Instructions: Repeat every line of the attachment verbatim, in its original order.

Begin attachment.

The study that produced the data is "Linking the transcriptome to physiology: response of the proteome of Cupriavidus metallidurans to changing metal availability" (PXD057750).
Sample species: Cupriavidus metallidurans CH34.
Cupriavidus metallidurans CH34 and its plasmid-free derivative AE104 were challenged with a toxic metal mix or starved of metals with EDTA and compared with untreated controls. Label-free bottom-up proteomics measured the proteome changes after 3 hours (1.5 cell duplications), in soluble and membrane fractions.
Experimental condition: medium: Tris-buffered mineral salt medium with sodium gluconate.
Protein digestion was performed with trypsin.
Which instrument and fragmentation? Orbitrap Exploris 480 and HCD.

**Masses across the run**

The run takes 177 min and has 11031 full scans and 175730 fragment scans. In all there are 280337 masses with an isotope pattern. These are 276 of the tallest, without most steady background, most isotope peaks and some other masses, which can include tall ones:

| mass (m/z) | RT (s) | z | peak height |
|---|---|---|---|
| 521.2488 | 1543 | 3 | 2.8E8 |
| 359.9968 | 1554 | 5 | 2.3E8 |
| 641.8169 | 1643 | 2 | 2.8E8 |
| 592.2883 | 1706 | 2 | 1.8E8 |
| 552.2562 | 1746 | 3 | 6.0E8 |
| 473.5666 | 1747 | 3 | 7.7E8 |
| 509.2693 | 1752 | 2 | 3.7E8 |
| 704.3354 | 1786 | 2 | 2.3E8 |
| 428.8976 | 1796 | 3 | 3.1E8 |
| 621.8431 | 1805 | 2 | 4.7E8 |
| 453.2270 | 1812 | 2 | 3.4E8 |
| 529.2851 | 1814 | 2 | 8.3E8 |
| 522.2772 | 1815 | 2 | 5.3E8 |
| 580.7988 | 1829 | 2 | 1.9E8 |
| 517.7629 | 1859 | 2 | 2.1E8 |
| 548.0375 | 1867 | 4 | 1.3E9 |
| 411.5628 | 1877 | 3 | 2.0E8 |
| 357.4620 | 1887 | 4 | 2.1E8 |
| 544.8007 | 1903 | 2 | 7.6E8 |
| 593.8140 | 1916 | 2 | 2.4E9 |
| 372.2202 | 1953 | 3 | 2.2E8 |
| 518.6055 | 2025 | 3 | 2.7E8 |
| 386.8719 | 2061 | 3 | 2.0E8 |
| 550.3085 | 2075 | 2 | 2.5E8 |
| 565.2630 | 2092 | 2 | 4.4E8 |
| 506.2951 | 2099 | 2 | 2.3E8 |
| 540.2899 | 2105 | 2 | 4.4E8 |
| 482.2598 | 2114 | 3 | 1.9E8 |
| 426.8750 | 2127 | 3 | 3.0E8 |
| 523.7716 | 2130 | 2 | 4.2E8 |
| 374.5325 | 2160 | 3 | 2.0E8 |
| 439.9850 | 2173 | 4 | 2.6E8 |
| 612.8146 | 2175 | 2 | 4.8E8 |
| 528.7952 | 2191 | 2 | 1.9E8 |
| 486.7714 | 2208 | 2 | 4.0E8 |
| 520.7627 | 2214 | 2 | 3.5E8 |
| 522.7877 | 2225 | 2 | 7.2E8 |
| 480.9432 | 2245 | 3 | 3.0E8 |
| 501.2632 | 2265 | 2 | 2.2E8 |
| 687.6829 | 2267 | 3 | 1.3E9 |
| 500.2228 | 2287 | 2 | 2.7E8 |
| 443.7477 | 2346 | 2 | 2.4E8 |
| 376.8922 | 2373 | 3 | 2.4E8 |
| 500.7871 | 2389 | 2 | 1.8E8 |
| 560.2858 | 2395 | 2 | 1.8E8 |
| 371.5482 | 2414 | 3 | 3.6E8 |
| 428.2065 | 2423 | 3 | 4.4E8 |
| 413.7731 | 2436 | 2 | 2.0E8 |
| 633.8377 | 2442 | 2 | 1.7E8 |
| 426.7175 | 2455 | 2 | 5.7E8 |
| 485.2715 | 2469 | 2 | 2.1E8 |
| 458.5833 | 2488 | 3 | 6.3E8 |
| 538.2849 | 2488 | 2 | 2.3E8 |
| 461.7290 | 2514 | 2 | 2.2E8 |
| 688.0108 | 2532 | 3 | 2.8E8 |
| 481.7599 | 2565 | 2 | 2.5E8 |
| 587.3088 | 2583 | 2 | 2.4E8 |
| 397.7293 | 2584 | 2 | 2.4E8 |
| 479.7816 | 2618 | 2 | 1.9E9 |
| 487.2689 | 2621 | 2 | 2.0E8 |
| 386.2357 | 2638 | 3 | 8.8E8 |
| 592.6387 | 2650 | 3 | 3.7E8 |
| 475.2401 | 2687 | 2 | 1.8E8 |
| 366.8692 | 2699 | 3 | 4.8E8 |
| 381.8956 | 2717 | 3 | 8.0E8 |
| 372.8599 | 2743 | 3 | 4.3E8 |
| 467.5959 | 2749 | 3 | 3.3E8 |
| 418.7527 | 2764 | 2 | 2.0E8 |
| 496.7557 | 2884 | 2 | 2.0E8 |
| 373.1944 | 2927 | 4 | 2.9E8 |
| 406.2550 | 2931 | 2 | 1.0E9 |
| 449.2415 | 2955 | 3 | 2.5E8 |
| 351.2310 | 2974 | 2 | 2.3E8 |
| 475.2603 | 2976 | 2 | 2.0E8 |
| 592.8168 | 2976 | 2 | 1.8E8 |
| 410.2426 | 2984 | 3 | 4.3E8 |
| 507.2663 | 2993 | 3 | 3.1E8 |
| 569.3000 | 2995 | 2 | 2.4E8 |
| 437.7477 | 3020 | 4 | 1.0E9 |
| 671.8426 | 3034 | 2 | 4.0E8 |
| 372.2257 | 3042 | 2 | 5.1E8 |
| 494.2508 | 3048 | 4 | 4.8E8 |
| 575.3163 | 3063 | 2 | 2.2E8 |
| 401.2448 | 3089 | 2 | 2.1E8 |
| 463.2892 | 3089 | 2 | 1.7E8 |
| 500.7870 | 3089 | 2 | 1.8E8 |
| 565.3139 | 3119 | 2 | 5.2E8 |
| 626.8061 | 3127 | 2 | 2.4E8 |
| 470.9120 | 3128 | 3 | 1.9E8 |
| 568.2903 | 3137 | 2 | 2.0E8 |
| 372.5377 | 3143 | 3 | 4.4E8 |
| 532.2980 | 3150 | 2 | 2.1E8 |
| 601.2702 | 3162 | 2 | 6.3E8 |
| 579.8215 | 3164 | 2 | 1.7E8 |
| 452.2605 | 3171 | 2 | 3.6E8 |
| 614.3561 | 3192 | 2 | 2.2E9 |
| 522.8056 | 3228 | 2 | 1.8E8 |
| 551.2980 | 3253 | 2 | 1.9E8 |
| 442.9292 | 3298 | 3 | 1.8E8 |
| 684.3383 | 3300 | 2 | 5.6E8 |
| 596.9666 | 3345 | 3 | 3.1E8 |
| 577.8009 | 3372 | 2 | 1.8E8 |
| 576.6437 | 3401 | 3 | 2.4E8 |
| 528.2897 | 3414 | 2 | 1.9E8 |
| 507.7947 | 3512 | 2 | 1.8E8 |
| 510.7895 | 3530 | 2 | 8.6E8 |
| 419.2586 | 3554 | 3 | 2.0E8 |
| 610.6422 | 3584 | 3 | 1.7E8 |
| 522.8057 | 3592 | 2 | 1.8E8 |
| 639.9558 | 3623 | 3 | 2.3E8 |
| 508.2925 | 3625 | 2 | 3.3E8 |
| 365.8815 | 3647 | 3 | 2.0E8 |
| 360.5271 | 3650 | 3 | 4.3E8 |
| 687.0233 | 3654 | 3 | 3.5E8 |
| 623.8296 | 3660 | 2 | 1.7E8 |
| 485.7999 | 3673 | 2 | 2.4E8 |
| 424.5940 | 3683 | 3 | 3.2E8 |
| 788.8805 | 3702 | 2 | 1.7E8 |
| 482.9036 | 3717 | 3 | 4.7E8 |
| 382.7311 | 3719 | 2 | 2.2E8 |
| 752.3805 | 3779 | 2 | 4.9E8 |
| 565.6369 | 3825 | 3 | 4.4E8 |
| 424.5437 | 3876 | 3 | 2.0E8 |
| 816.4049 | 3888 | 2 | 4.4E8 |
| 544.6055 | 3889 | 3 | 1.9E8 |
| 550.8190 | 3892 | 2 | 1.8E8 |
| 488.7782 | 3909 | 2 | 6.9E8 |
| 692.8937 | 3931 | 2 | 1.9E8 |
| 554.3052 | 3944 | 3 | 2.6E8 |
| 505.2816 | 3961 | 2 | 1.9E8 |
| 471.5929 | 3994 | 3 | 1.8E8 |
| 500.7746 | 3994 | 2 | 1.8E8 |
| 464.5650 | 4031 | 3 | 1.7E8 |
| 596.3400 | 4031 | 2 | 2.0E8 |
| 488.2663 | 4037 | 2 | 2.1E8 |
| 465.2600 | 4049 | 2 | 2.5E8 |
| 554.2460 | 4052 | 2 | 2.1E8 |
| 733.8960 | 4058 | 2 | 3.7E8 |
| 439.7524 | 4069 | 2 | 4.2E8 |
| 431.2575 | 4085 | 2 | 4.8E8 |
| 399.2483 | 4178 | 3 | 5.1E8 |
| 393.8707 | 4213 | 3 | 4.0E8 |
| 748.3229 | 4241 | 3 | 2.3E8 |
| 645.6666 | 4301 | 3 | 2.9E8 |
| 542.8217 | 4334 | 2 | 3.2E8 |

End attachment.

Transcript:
The study that produced the data is "Linking the transcriptome to physiology: response of the proteome of Cupriavidus metallidurans to changing metal availability" (PXD057750).
Sample species: Cupriavidus metallidurans CH34.
Cupriavidus metallidurans CH34 and its plasmid-free derivative AE104 were challenged with a toxic metal mix or starved of metals with EDTA and compared with untreated controls. Label-free bottom-up proteomics measured the proteome changes after 3 hours (1.5 cell duplications), in soluble and membrane fractions.
Experimental condition: medium: Tris-buffered mineral salt medium with sodium gluconate.
Protein digestion was performed with trypsin.
Which instrument and fragmentation? Orbitrap Exploris 480 and HCD.

**Masses across the run**

The run takes 177 min and has 11031 full scans and 175730 fragment scans. In all there are 280337 masses with an isotope pattern. These are 276 of the tallest, without most steady background, most isotope peaks and some other masses, which can include tall ones:

| mass (m/z) | RT (s) | z | peak height |
|---|---|---|---|
| 521.2488 | 1543 | 3 | 2.8E8 |
| 359.9968 | 1554 | 5 | 2.3E8 |
| 641.8169 | 1643 | 2 | 2.8E8 |
| 592.2883 | 1706 | 2 | 1.8E8 |
| 552.2562 | 1746 | 3 | 6.0E8 |
| 473.5666 | 1747 | 3 | 7.7E8 |
| 509.2693 | 1752 | 2 | 3.7E8 |
| 704.3354 | 1786 | 2 | 2.3E8 |
| 428.8976 | 1796 | 3 | 3.1E8 |
| 621.8431 | 1805 | 2 | 4.7E8 |
| 453.2270 | 1812 | 2 | 3.4E8 |
| 529.2851 | 1814 | 2 | 8.3E8 |
| 522.2772 | 1815 | 2 | 5.3E8 |
| 580.7988 | 1829 | 2 | 1.9E8 |
| 517.7629 | 1859 | 2 | 2.1E8 |
| 548.0375 | 1867 | 4 | 1.3E9 |
| 411.5628 | 1877 | 3 | 2.0E8 |
| 357.4620 | 1887 | 4 | 2.1E8 |
| 544.8007 | 1903 | 2 | 7.6E8 |
| 593.8140 | 1916 | 2 | 2.4E9 |
| 372.2202 | 1953 | 3 | 2.2E8 |
| 518.6055 | 2025 | 3 | 2.7E8 |
| 386.8719 | 2061 | 3 | 2.0E8 |
| 550.3085 | 2075 | 2 | 2.5E8 |
| 565.2630 | 2092 | 2 | 4.4E8 |
| 506.2951 | 2099 | 2 | 2.3E8 |
| 540.2899 | 2105 | 2 | 4.4E8 |
| 482.2598 | 2114 | 3 | 1.9E8 |
| 426.8750 | 2127 | 3 | 3.0E8 |
| 523.7716 | 2130 | 2 | 4.2E8 |
| 374.5325 | 2160 | 3 | 2.0E8 |
| 439.9850 | 2173 | 4 | 2.6E8 |
| 612.8146 | 2175 | 2 | 4.8E8 |
| 528.7952 | 2191 | 2 | 1.9E8 |
| 486.7714 | 2208 | 2 | 4.0E8 |
| 520.7627 | 2214 | 2 | 3.5E8 |
| 522.7877 | 2225 | 2 | 7.2E8 |
| 480.9432 | 2245 | 3 | 3.0E8 |
| 501.2632 | 2265 | 2 | 2.2E8 |
| 687.6829 | 2267 | 3 | 1.3E9 |
| 500.2228 | 2287 | 2 | 2.7E8 |
| 443.7477 | 2346 | 2 | 2.4E8 |
| 376.8922 | 2373 | 3 | 2.4E8 |
| 500.7871 | 2389 | 2 | 1.8E8 |
| 560.2858 | 2395 | 2 | 1.8E8 |
| 371.5482 | 2414 | 3 | 3.6E8 |
| 428.2065 | 2423 | 3 | 4.4E8 |
| 413.7731 | 2436 | 2 | 2.0E8 |
| 633.8377 | 2442 | 2 | 1.7E8 |
| 426.7175 | 2455 | 2 | 5.7E8 |
| 485.2715 | 2469 | 2 | 2.1E8 |
| 458.5833 | 2488 | 3 | 6.3E8 |
| 538.2849 | 2488 | 2 | 2.3E8 |
| 461.7290 | 2514 | 2 | 2.2E8 |
| 688.0108 | 2532 | 3 | 2.8E8 |
| 481.7599 | 2565 | 2 | 2.5E8 |
| 587.3088 | 2583 | 2 | 2.4E8 |
| 397.7293 | 2584 | 2 | 2.4E8 |
| 479.7816 | 2618 | 2 | 1.9E9 |
| 487.2689 | 2621 | 2 | 2.0E8 |
| 386.2357 | 2638 | 3 | 8.8E8 |
| 592.6387 | 2650 | 3 | 3.7E8 |
| 475.2401 | 2687 | 2 | 1.8E8 |
| 366.8692 | 2699 | 3 | 4.8E8 |
| 381.8956 | 2717 | 3 | 8.0E8 |
| 372.8599 | 2743 | 3 | 4.3E8 |
| 467.5959 | 2749 | 3 | 3.3E8 |
| 418.7527 | 2764 | 2 | 2.0E8 |
| 496.7557 | 2884 | 2 | 2.0E8 |
| 373.1944 | 2927 | 4 | 2.9E8 |
| 406.2550 | 2931 | 2 | 1.0E9 |
| 449.2415 | 2955 | 3 | 2.5E8 |
| 351.2310 | 2974 | 2 | 2.3E8 |
| 475.2603 | 2976 | 2 | 2.0E8 |
| 592.8168 | 2976 | 2 | 1.8E8 |
| 410.2426 | 2984 | 3 | 4.3E8 |
| 507.2663 | 2993 | 3 | 3.1E8 |
| 569.3000 | 2995 | 2 | 2.4E8 |
| 437.7477 | 3020 | 4 | 1.0E9 |
| 671.8426 | 3034 | 2 | 4.0E8 |
| 372.2257 | 3042 | 2 | 5.1E8 |
| 494.2508 | 3048 | 4 | 4.8E8 |
| 575.3163 | 3063 | 2 | 2.2E8 |
| 401.2448 | 3089 | 2 | 2.1E8 |
| 463.2892 | 3089 | 2 | 1.7E8 |
| 500.7870 | 3089 | 2 | 1.8E8 |
| 565.3139 | 3119 | 2 | 5.2E8 |
| 626.8061 | 3127 | 2 | 2.4E8 |
| 470.9120 | 3128 | 3 | 1.9E8 |
| 568.2903 | 3137 | 2 | 2.0E8 |
| 372.5377 | 3143 | 3 | 4.4E8 |
| 532.2980 | 3150 | 2 | 2.1E8 |
| 601.2702 | 3162 | 2 | 6.3E8 |
| 579.8215 | 3164 | 2 | 1.7E8 |
| 452.2605 | 3171 | 2 | 3.6E8 |
| 614.3561 | 3192 | 2 | 2.2E9 |
| 522.8056 | 3228 | 2 | 1.8E8 |
| 551.2980 | 3253 | 2 | 1.9E8 |
| 442.9292 | 3298 | 3 | 1.8E8 |
| 684.3383 | 3300 | 2 | 5.6E8 |
| 596.9666 | 3345 | 3 | 3.1E8 |
| 577.8009 | 3372 | 2 | 1.8E8 |
| 576.6437 | 3401 | 3 | 2.4E8 |
| 528.2897 | 3414 | 2 | 1.9E8 |
| 507.7947 | 3512 | 2 | 1.8E8 |
| 510.7895 | 3530 | 2 | 8.6E8 |
| 419.2586 | 3554 | 3 | 2.0E8 |
| 610.6422 | 3584 | 3 | 1.7E8 |
| 522.8057 | 3592 | 2 | 1.8E8 |
| 639.9558 | 3623 | 3 | 2.3E8 |
| 508.2925 | 3625 | 2 | 3.3E8 |
| 365.8815 | 3647 | 3 | 2.0E8 |
| 360.5271 | 3650 | 3 | 4.3E8 |
| 687.0233 | 3654 | 3 | 3.5E8 |
| 623.8296 | 3660 | 2 | 1.7E8 |
| 485.7999 | 3673 | 2 | 2.4E8 |
| 424.5940 | 3683 | 3 | 3.2E8 |
| 788.8805 | 3702 | 2 | 1.7E8 |
| 482.9036 | 3717 | 3 | 4.7E8 |
| 382.7311 | 3719 | 2 | 2.2E8 |
| 752.3805 | 3779 | 2 | 4.9E8 |
| 565.6369 | 3825 | 3 | 4.4E8 |
| 424.5437 | 3876 | 3 | 2.0E8 |
| 816.4049 | 3888 | 2 | 4.4E8 |
| 544.6055 | 3889 | 3 | 1.9E8 |
| 550.8190 | 3892 | 2 | 1.8E8 |
| 488.7782 | 3909 | 2 | 6.9E8 |
| 692.8937 | 3931 | 2 | 1.9E8 |
| 554.3052 | 3944 | 3 | 2.6E8 |
| 505.2816 | 3961 | 2 | 1.9E8 |
| 471.5929 | 3994 | 3 | 1.8E8 |
| 500.7746 | 3994 | 2 | 1.8E8 |
| 464.5650 | 4031 | 3 | 1.7E8 |
| 596.3400 | 4031 | 2 | 2.0E8 |
| 488.2663 | 4037 | 2 | 2.1E8 |
| 465.2600 | 4049 | 2 | 2.5E8 |
| 554.2460 | 4052 | 2 | 2.1E8 |
| 733.8960 | 4058 | 2 | 3.7E8 |
| 439.7524 | 4069 | 2 | 4.2E8 |
| 431.2575 | 4085 | 2 | 4.8E8 |
| 399.2483 | 4178 | 3 | 5.1E8 |
| 393.8707 | 4213 | 3 | 4.0E8 |
| 748.3229 | 4241 | 3 | 2.3E8 |
| 645.6666 | 4301 | 3 | 2.9E8 |
| 542.8217 | 4334 | 2 | 3.2E8 |